Democracy itself is founded upon principles of accountability, choice and scrutiny, yet members of the European Parliament, that vote on laws (3,500 of them being passed since 2010 alone) which effect the daily lives of British citizens and small businesses which operate in Britain, are so distant and unknown as to be unaccountable to the British people. If the governing party in Britain does something that we do not like, we know that we need to campaign against them and we know where to find them. But what is our recourse against German, Romanian, Latvian or Portugese MEPs?

Also, the EU’s brand of democracy is of the most expensive kind in the world. An ordinary MEP earns more than the British Prime Minister – an extraordinary fact. MEPs are paid a block grant of £3,500 per month (even though their offices in Brussels and Strasbourg are paid for) without needing to submit receipts, they are given 12,000 Euros a month for staff costs and are paid their travel costs of attending the European Parliament based on the number of kilometres they have to travel to get there, not their actual costs. Britain is the second largest contributor towards the EU’s budget, so it’s more than likely to be British pounds that are gushing into the pockets of the European politicians that are not accountable to you.

When Britain entered the EEC it was all about trade. Britain would benefit from being part of a free trade organisation in Europe, but I do not think that it is in Britain’s interests to be part of the EU, a self-declared supra-national legal and political entity which we pay £10 billion per year for membership of and often operates in a way which is against British interests.

The Strategy

Vote Leave on 23 June.

In a post-EU world, Britain will be free to play to its strengths by re-establishing our trading links with the commonwealth and the English-speaking world more generally.

79% of Britain’s economy is the sale of services. We sell mainly to countries and firms where they speak English and whose time zone is not too distant from ours. GMT and the English language will not change if we leave the EU; they are inalienable, national assets.

We will be free to conclude free trade deals with the G20 and will of course be able to spend the £20 billion that we send to the EU every year (this is a gross figure, the net annual cost of membership is £10 billion, as stated above) on our own domestic concerns, and perhaps even opt in to the odd EU scientific research scheme, much like Norway and other non-EU European countries do.

It is the favourite tactic of the pro-EU campaign to warn against the risks and uncertainty that a Brexit would entail. But they have sometimes struggled to be consistent in this message. In the words of Sir Stuart Rose, the Chairman of the largest Remain campaign group (which is funded by the EU), Britain Stronger In:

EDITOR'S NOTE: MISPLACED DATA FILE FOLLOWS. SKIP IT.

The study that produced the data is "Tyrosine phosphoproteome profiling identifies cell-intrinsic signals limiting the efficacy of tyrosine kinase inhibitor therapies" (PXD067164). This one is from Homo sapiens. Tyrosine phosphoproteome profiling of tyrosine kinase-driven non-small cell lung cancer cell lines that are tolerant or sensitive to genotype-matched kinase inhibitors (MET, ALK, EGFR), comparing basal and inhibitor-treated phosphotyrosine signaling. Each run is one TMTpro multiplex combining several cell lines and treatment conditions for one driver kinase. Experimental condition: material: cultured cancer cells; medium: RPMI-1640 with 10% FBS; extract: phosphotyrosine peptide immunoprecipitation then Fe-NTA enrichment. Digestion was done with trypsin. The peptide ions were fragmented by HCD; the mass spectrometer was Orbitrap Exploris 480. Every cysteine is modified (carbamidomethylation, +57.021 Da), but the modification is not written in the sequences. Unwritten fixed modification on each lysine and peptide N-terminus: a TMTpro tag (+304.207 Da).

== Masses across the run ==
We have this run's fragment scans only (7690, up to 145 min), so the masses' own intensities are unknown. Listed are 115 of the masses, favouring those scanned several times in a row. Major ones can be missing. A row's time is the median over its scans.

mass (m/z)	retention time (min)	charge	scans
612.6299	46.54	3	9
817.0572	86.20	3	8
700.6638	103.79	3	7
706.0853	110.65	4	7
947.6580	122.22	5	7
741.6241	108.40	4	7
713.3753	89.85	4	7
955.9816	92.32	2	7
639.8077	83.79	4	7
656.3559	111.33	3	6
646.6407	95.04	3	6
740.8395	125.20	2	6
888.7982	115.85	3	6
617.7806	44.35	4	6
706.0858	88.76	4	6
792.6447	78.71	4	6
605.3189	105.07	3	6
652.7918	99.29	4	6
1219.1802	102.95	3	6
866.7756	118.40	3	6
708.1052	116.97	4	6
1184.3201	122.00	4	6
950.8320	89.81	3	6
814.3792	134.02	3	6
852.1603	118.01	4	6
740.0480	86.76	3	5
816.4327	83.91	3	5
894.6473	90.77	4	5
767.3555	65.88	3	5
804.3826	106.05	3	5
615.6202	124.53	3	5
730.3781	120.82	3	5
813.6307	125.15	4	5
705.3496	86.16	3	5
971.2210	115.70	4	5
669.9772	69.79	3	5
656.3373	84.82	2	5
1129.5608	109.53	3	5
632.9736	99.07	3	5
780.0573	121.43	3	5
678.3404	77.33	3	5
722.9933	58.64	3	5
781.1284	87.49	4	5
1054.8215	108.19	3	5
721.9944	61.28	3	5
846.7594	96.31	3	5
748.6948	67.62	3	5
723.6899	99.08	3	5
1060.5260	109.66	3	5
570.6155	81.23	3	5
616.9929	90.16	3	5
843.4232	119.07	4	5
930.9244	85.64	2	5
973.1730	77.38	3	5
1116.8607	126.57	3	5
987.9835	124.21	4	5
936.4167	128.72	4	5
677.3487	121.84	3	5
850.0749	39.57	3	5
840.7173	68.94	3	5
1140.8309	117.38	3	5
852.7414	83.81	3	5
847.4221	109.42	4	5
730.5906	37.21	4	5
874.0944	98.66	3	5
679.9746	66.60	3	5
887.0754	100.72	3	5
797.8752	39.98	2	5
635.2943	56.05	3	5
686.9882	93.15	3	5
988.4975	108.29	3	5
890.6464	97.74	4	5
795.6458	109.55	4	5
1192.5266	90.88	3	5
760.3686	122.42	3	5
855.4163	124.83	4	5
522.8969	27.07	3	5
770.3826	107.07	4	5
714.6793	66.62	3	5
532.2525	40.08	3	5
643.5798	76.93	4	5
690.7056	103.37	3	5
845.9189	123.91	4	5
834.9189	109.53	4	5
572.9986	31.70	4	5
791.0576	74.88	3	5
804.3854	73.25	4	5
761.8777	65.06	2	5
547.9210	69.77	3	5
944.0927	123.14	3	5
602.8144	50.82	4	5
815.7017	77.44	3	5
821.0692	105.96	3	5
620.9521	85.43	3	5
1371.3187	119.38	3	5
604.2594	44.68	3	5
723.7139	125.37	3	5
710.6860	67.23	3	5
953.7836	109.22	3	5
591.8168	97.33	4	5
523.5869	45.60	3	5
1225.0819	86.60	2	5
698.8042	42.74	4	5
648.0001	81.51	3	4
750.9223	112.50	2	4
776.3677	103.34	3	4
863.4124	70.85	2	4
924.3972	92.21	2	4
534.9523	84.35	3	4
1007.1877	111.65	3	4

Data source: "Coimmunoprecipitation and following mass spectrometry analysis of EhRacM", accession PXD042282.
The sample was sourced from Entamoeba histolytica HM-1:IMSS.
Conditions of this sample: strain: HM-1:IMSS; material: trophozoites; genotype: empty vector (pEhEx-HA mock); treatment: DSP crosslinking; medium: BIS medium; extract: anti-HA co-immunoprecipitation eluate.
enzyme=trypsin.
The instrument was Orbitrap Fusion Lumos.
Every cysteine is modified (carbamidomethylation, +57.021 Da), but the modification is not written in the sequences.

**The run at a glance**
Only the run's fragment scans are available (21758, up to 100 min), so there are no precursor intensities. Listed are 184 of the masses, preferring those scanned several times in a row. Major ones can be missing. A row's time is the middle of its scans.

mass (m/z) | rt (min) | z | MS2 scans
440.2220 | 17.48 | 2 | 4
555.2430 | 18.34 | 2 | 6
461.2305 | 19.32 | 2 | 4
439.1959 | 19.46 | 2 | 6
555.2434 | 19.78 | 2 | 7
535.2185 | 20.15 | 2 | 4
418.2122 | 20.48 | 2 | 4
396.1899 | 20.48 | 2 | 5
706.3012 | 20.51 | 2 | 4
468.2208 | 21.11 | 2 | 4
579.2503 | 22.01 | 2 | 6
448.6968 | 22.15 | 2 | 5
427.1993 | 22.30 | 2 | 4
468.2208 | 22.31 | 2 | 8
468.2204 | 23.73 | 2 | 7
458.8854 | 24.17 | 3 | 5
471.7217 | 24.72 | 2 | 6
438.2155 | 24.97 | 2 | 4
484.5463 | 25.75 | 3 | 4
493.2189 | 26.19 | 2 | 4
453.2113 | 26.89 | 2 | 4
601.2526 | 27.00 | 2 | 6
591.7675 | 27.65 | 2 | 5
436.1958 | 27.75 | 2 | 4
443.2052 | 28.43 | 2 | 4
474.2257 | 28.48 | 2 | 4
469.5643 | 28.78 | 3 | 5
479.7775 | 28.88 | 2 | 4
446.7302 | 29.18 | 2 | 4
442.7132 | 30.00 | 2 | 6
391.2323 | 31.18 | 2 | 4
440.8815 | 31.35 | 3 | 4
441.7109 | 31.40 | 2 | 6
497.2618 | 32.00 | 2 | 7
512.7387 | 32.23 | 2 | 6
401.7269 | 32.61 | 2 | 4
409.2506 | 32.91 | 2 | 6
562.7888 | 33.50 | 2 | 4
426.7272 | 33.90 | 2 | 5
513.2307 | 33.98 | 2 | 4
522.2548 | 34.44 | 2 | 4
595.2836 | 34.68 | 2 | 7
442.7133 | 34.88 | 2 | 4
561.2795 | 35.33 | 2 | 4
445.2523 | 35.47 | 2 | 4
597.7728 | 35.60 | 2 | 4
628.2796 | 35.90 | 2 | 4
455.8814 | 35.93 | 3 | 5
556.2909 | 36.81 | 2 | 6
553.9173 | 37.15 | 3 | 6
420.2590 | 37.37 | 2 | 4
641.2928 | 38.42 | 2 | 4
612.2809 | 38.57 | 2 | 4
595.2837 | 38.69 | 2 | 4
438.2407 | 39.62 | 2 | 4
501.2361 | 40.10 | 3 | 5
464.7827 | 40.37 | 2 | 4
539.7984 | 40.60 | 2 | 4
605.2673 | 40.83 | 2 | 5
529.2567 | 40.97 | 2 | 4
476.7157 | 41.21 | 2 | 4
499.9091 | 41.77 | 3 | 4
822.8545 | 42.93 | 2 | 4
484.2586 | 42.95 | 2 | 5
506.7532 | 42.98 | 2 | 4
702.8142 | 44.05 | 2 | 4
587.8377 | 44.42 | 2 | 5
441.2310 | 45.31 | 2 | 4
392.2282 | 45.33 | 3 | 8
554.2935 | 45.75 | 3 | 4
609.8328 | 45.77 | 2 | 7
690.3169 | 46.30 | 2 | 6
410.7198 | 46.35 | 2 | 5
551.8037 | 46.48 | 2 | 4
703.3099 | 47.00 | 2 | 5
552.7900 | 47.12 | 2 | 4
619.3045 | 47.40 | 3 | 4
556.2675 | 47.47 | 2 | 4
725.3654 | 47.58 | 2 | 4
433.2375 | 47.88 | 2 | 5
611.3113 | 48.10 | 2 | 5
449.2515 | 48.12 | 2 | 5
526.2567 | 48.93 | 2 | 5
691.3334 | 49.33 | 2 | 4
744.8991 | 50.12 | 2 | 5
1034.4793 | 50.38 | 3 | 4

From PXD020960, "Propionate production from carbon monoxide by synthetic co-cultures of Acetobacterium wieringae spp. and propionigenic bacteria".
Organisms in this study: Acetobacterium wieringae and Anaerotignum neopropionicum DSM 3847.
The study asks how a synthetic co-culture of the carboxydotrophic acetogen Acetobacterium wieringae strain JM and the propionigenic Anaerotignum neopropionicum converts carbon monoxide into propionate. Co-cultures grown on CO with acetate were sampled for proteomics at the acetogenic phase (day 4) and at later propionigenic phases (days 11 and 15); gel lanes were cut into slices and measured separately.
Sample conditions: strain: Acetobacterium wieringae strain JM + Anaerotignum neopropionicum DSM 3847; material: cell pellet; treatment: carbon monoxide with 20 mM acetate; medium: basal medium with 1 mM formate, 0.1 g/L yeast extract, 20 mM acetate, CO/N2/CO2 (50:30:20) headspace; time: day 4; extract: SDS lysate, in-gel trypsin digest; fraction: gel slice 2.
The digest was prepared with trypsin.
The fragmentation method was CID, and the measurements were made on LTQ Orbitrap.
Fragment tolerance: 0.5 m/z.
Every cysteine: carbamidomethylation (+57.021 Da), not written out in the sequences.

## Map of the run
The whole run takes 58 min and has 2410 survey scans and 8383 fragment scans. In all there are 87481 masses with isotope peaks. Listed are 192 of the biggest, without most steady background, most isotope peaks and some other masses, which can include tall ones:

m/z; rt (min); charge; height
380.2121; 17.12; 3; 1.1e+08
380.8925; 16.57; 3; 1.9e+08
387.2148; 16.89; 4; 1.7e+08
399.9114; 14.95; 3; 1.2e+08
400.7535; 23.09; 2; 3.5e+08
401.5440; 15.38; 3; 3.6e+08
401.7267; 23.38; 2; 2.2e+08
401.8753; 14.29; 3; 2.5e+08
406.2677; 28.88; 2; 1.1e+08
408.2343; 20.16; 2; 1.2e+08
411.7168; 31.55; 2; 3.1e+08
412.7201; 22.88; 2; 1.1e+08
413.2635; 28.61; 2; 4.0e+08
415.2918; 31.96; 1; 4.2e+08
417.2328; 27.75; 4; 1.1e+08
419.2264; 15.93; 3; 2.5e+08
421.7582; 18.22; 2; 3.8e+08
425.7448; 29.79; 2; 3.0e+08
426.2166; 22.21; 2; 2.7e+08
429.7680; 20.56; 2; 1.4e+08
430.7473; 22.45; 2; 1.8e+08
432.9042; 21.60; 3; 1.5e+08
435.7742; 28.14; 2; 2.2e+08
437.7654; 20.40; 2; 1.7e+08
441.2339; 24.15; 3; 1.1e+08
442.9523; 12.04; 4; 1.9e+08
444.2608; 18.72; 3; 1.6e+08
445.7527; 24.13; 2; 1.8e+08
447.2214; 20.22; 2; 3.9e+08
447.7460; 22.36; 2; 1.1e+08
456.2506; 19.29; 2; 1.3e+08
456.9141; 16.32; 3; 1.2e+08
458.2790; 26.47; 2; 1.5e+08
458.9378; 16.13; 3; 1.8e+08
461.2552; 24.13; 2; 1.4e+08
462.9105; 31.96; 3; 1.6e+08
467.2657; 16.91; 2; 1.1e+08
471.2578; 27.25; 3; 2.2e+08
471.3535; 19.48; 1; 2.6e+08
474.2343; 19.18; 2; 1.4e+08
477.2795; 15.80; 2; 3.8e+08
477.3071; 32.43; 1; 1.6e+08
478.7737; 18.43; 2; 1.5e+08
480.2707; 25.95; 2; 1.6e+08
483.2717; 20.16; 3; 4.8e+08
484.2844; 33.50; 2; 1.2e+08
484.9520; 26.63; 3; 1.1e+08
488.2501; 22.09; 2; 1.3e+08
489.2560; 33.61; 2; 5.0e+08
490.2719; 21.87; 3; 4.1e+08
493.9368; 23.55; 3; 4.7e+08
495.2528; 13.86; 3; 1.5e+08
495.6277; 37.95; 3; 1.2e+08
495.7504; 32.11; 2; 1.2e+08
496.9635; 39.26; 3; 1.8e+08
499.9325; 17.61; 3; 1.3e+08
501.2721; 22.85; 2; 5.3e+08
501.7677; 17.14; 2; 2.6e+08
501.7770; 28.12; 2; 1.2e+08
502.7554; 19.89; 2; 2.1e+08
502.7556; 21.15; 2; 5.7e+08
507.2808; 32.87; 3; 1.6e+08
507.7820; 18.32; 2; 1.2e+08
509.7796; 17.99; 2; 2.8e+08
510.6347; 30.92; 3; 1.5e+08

“Nothing is going to happen if we come out of Europe in the first five years, probably. There will be absolutely no change.”

Sir Stuart has also told us that wages for Britain’s workers will also increase in the immediate aftermath of Brexit. So much for “project fear” then.

And free trade with the EU would continue. Every non-EU country from the edge of Eastern Europe to Iceland is a member of EFTA, an organisation which extends the access to the European single market to non-EU members. I do not think that it can seriously be suggested that Britain, the EU’s second largest customer and the world’s fifth (for now) largest economy, who has a trade deficit with the EU of £50 billion (we run a trade surplus of £20 billion with the rest of the world) will be excluded. No EU politician is likely to make a decision that makes it harder for them to sell goods to us. In the highly unlikely event that Britain was not allowed to conduct free trade with the EU economies then it would be done on the basis of WTO reciprocal trade tariffs, in the interim period whilst free trade treaties are negotiated with our major, non-EU trading partners, the EU and its component member states all being members of that organisation. Trading on the basis of WTO tariffs, without the cost of EU membership and having the ability to conclude our own trade agreements with the rest of the world would be a very much more profitable situation for Britain than the one it finds itself in now.

Perhaps the last word should be one from China, the second largest economy in the world:

“Whether the UK will stay in the EU or not, will not do any harm to trade and economic ties or financial relations between the UK and China” – Chairman of the China Construction Bank, the world’s second largest bank.

Opinions are my own and not the views of my employer